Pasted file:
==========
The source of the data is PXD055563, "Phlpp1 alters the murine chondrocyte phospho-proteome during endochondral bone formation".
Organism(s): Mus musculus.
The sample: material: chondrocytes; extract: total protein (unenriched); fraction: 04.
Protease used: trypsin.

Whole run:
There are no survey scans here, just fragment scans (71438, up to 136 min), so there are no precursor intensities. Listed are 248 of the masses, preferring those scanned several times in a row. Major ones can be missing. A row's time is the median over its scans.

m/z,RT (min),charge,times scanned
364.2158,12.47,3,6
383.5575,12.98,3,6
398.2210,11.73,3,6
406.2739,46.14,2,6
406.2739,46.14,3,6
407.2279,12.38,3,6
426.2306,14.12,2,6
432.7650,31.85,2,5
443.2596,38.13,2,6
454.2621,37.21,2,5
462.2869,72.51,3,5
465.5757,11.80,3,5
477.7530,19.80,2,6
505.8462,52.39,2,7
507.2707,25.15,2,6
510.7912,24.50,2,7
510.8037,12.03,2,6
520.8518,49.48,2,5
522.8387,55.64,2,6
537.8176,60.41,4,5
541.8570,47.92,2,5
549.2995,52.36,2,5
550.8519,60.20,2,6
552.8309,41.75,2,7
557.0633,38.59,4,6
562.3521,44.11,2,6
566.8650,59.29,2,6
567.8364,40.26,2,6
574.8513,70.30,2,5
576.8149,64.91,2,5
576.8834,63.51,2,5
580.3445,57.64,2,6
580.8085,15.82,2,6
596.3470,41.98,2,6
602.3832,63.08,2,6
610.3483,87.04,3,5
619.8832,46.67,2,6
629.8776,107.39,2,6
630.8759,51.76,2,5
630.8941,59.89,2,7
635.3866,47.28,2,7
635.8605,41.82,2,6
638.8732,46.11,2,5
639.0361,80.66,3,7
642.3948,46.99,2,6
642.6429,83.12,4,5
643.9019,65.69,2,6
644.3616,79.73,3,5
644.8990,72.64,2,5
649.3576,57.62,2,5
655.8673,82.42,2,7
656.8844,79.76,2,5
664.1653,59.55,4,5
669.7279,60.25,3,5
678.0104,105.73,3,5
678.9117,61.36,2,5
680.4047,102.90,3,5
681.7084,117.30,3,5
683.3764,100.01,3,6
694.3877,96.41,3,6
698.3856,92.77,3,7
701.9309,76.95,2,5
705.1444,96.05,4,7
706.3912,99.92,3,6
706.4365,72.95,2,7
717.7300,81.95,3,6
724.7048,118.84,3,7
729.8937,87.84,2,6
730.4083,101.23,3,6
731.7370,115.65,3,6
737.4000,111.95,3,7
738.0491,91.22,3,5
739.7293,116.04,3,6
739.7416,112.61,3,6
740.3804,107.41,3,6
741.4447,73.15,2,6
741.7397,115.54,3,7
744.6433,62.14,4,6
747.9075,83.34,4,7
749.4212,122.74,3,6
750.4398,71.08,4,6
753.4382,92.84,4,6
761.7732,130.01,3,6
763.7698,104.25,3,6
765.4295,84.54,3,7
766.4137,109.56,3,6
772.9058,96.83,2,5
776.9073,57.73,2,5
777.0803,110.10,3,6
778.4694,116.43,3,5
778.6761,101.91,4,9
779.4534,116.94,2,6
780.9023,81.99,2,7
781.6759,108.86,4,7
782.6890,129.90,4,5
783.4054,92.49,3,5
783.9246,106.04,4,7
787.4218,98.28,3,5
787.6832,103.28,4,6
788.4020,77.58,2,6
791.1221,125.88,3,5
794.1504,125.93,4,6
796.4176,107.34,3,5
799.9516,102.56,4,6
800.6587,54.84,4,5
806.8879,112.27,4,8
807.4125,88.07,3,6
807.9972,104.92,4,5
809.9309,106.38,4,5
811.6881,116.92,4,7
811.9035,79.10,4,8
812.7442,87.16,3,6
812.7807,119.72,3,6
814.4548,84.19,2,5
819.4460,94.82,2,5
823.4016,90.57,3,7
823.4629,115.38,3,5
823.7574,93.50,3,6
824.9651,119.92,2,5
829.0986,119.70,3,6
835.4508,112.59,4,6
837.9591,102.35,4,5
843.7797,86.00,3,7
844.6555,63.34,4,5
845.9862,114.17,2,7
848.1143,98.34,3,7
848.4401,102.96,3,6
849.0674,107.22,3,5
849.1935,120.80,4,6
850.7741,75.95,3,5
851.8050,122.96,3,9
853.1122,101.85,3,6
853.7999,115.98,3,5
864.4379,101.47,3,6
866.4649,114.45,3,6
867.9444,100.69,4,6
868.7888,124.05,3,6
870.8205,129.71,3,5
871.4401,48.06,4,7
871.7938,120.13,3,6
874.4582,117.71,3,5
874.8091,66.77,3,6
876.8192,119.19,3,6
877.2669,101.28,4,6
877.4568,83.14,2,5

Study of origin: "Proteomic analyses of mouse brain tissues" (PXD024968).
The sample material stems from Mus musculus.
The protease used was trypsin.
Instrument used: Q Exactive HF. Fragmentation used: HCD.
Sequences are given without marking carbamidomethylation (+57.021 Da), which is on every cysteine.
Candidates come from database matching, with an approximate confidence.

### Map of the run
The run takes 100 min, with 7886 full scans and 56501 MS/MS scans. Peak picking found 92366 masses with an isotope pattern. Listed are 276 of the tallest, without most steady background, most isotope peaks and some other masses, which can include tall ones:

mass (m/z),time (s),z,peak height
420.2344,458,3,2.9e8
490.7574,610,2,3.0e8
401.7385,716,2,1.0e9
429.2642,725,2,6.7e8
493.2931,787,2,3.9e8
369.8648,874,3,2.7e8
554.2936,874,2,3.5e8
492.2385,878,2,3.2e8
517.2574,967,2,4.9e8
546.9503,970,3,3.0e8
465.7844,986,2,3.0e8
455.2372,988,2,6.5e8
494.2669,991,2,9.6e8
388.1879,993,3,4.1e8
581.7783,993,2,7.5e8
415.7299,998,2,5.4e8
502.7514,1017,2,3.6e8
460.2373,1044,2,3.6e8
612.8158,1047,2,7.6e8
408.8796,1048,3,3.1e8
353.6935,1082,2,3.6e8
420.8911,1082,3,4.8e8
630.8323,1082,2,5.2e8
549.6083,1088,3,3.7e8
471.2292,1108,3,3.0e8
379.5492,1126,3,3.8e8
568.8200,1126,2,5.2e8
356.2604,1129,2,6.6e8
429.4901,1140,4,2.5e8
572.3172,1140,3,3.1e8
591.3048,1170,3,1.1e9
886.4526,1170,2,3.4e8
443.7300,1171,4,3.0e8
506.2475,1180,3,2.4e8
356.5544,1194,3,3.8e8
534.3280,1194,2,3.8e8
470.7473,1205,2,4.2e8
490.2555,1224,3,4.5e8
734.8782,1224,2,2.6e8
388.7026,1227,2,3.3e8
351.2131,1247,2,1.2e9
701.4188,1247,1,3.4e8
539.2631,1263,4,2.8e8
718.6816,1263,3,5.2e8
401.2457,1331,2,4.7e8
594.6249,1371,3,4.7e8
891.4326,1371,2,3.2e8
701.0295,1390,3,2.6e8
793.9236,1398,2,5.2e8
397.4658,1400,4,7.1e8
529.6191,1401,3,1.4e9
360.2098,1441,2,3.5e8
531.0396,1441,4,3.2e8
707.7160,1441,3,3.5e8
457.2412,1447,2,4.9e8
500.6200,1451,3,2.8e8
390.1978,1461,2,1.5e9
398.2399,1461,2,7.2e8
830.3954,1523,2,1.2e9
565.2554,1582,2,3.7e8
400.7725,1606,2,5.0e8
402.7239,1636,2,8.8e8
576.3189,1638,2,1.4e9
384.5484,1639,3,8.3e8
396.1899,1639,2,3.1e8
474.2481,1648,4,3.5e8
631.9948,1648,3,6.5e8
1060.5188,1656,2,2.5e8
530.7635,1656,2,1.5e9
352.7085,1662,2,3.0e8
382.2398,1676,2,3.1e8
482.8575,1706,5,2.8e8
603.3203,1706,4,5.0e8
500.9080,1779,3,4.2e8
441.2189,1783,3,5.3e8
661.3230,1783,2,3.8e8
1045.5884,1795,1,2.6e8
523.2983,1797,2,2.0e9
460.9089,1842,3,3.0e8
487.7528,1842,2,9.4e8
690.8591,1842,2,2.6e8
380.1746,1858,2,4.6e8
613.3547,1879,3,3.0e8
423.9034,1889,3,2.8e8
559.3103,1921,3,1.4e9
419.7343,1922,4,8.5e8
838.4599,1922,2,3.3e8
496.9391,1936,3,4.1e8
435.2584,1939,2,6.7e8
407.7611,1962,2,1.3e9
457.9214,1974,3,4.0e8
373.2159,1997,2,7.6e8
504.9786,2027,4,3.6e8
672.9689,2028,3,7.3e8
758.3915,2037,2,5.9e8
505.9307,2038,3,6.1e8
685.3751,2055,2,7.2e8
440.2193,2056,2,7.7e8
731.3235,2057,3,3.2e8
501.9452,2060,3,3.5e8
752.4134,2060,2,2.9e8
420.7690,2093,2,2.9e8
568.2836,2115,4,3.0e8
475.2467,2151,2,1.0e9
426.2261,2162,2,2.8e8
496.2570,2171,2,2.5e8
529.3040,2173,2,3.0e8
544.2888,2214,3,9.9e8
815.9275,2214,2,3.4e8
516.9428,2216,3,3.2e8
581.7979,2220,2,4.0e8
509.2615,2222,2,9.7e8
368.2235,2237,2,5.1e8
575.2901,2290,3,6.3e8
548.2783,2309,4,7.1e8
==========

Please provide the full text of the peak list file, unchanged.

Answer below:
The source of the data is PXD055563, "Phlpp1 alters the murine chondrocyte phospho-proteome during endochondral bone formation".
Organism(s): Mus musculus.
The sample: material: chondrocytes; extract: total protein (unenriched); fraction: 04.
Protease used: trypsin.

Whole run:
There are no survey scans here, just fragment scans (71438, up to 136 min), so there are no precursor intensities. Listed are 248 of the masses, preferring those scanned several times in a row. Major ones can be missing. A row's time is the median over its scans.

m/z,RT (min),charge,times scanned
364.2158,12.47,3,6
383.5575,12.98,3,6
398.2210,11.73,3,6
406.2739,46.14,2,6
406.2739,46.14,3,6
407.2279,12.38,3,6
426.2306,14.12,2,6
432.7650,31.85,2,5
443.2596,38.13,2,6
454.2621,37.21,2,5
462.2869,72.51,3,5
465.5757,11.80,3,5
477.7530,19.80,2,6
505.8462,52.39,2,7
507.2707,25.15,2,6
510.7912,24.50,2,7
510.8037,12.03,2,6
520.8518,49.48,2,5
522.8387,55.64,2,6
537.8176,60.41,4,5
541.8570,47.92,2,5
549.2995,52.36,2,5
550.8519,60.20,2,6
552.8309,41.75,2,7
557.0633,38.59,4,6
562.3521,44.11,2,6
566.8650,59.29,2,6
567.8364,40.26,2,6
574.8513,70.30,2,5
576.8149,64.91,2,5
576.8834,63.51,2,5
580.3445,57.64,2,6
580.8085,15.82,2,6
596.3470,41.98,2,6
602.3832,63.08,2,6
610.3483,87.04,3,5
619.8832,46.67,2,6
629.8776,107.39,2,6
630.8759,51.76,2,5
630.8941,59.89,2,7
635.3866,47.28,2,7
635.8605,41.82,2,6
638.8732,46.11,2,5
639.0361,80.66,3,7
642.3948,46.99,2,6
642.6429,83.12,4,5
643.9019,65.69,2,6
644.3616,79.73,3,5
644.8990,72.64,2,5
649.3576,57.62,2,5
655.8673,82.42,2,7
656.8844,79.76,2,5
664.1653,59.55,4,5
669.7279,60.25,3,5
678.0104,105.73,3,5
678.9117,61.36,2,5
680.4047,102.90,3,5
681.7084,117.30,3,5
683.3764,100.01,3,6
694.3877,96.41,3,6
698.3856,92.77,3,7
701.9309,76.95,2,5
705.1444,96.05,4,7
706.3912,99.92,3,6
706.4365,72.95,2,7
717.7300,81.95,3,6
724.7048,118.84,3,7
729.8937,87.84,2,6
730.4083,101.23,3,6
731.7370,115.65,3,6
737.4000,111.95,3,7
738.0491,91.22,3,5
739.7293,116.04,3,6
739.7416,112.61,3,6
740.3804,107.41,3,6
741.4447,73.15,2,6
741.7397,115.54,3,7
744.6433,62.14,4,6
747.9075,83.34,4,7
749.4212,122.74,3,6
750.4398,71.08,4,6
753.4382,92.84,4,6
761.7732,130.01,3,6
763.7698,104.25,3,6
765.4295,84.54,3,7
766.4137,109.56,3,6
772.9058,96.83,2,5
776.9073,57.73,2,5
777.0803,110.10,3,6
778.4694,116.43,3,5
778.6761,101.91,4,9
779.4534,116.94,2,6
780.9023,81.99,2,7
781.6759,108.86,4,7
782.6890,129.90,4,5
783.4054,92.49,3,5
783.9246,106.04,4,7
787.4218,98.28,3,5
787.6832,103.28,4,6
788.4020,77.58,2,6
791.1221,125.88,3,5
794.1504,125.93,4,6
796.4176,107.34,3,5
799.9516,102.56,4,6
800.6587,54.84,4,5
806.8879,112.27,4,8
807.4125,88.07,3,6
807.9972,104.92,4,5
809.9309,106.38,4,5
811.6881,116.92,4,7
811.9035,79.10,4,8
812.7442,87.16,3,6
812.7807,119.72,3,6
814.4548,84.19,2,5
819.4460,94.82,2,5
823.4016,90.57,3,7
823.4629,115.38,3,5
823.7574,93.50,3,6
824.9651,119.92,2,5
829.0986,119.70,3,6
835.4508,112.59,4,6
837.9591,102.35,4,5
843.7797,86.00,3,7
844.6555,63.34,4,5
845.9862,114.17,2,7
848.1143,98.34,3,7
848.4401,102.96,3,6
849.0674,107.22,3,5
849.1935,120.80,4,6
850.7741,75.95,3,5
851.8050,122.96,3,9
853.1122,101.85,3,6
853.7999,115.98,3,5
864.4379,101.47,3,6
866.4649,114.45,3,6
867.9444,100.69,4,6
868.7888,124.05,3,6
870.8205,129.71,3,5
871.4401,48.06,4,7
871.7938,120.13,3,6
874.4582,117.71,3,5
874.8091,66.77,3,6
876.8192,119.19,3,6
877.2669,101.28,4,6
877.4568,83.14,2,5

Study of origin: "Proteomic analyses of mouse brain tissues" (PXD024968).
The sample material stems from Mus musculus.
The protease used was trypsin.
Instrument used: Q Exactive HF. Fragmentation used: HCD.
Sequences are given without marking carbamidomethylation (+57.021 Da), which is on every cysteine.
Candidates come from database matching, with an approximate confidence.

### Map of the run
The run takes 100 min, with 7886 full scans and 56501 MS/MS scans. Peak picking found 92366 masses with an isotope pattern. Listed are 276 of the tallest, without most steady background, most isotope peaks and some other masses, which can include tall ones:

mass (m/z),time (s),z,peak height
420.2344,458,3,2.9e8
490.7574,610,2,3.0e8
401.7385,716,2,1.0e9
429.2642,725,2,6.7e8
493.2931,787,2,3.9e8
369.8648,874,3,2.7e8
554.2936,874,2,3.5e8
492.2385,878,2,3.2e8
517.2574,967,2,4.9e8
546.9503,970,3,3.0e8
465.7844,986,2,3.0e8
455.2372,988,2,6.5e8
494.2669,991,2,9.6e8
388.1879,993,3,4.1e8
581.7783,993,2,7.5e8
415.7299,998,2,5.4e8
502.7514,1017,2,3.6e8
460.2373,1044,2,3.6e8
612.8158,1047,2,7.6e8
408.8796,1048,3,3.1e8
353.6935,1082,2,3.6e8
420.8911,1082,3,4.8e8
630.8323,1082,2,5.2e8
549.6083,1088,3,3.7e8
471.2292,1108,3,3.0e8
379.5492,1126,3,3.8e8
568.8200,1126,2,5.2e8
356.2604,1129,2,6.6e8
429.4901,1140,4,2.5e8
572.3172,1140,3,3.1e8
591.3048,1170,3,1.1e9
886.4526,1170,2,3.4e8
443.7300,1171,4,3.0e8
506.2475,1180,3,2.4e8
356.5544,1194,3,3.8e8
534.3280,1194,2,3.8e8
470.7473,1205,2,4.2e8
490.2555,1224,3,4.5e8
734.8782,1224,2,2.6e8
388.7026,1227,2,3.3e8
351.2131,1247,2,1.2e9
701.4188,1247,1,3.4e8
539.2631,1263,4,2.8e8
718.6816,1263,3,5.2e8
401.2457,1331,2,4.7e8
594.6249,1371,3,4.7e8
891.4326,1371,2,3.2e8
701.0295,1390,3,2.6e8
793.9236,1398,2,5.2e8
397.4658,1400,4,7.1e8
529.6191,1401,3,1.4e9
360.2098,1441,2,3.5e8
531.0396,1441,4,3.2e8
707.7160,1441,3,3.5e8
457.2412,1447,2,4.9e8
500.6200,1451,3,2.8e8
390.1978,1461,2,1.5e9
398.2399,1461,2,7.2e8
830.3954,1523,2,1.2e9
565.2554,1582,2,3.7e8
400.7725,1606,2,5.0e8
402.7239,1636,2,8.8e8
576.3189,1638,2,1.4e9
384.5484,1639,3,8.3e8
396.1899,1639,2,3.1e8
474.2481,1648,4,3.5e8
631.9948,1648,3,6.5e8
1060.5188,1656,2,2.5e8
530.7635,1656,2,1.5e9
352.7085,1662,2,3.0e8
382.2398,1676,2,3.1e8
482.8575,1706,5,2.8e8
603.3203,1706,4,5.0e8
500.9080,1779,3,4.2e8
441.2189,1783,3,5.3e8
661.3230,1783,2,3.8e8
1045.5884,1795,1,2.6e8
523.2983,1797,2,2.0e9
460.9089,1842,3,3.0e8
487.7528,1842,2,9.4e8
690.8591,1842,2,2.6e8
380.1746,1858,2,4.6e8
613.3547,1879,3,3.0e8
423.9034,1889,3,2.8e8
559.3103,1921,3,1.4e9
419.7343,1922,4,8.5e8
838.4599,1922,2,3.3e8
496.9391,1936,3,4.1e8
435.2584,1939,2,6.7e8
407.7611,1962,2,1.3e9
457.9214,1974,3,4.0e8
373.2159,1997,2,7.6e8
504.9786,2027,4,3.6e8
672.9689,2028,3,7.3e8
758.3915,2037,2,5.9e8
505.9307,2038,3,6.1e8
685.3751,2055,2,7.2e8
440.2193,2056,2,7.7e8
731.3235,2057,3,3.2e8
501.9452,2060,3,3.5e8
752.4134,2060,2,2.9e8
420.7690,2093,2,2.9e8
568.2836,2115,4,3.0e8
475.2467,2151,2,1.0e9
426.2261,2162,2,2.8e8
496.2570,2171,2,2.5e8
529.3040,2173,2,3.0e8
544.2888,2214,3,9.9e8
815.9275,2214,2,3.4e8
516.9428,2216,3,3.2e8
581.7979,2220,2,4.0e8
509.2615,2222,2,9.7e8
368.2235,2237,2,5.1e8
575.2901,2290,3,6.3e8
548.2783,2309,4,7.1e8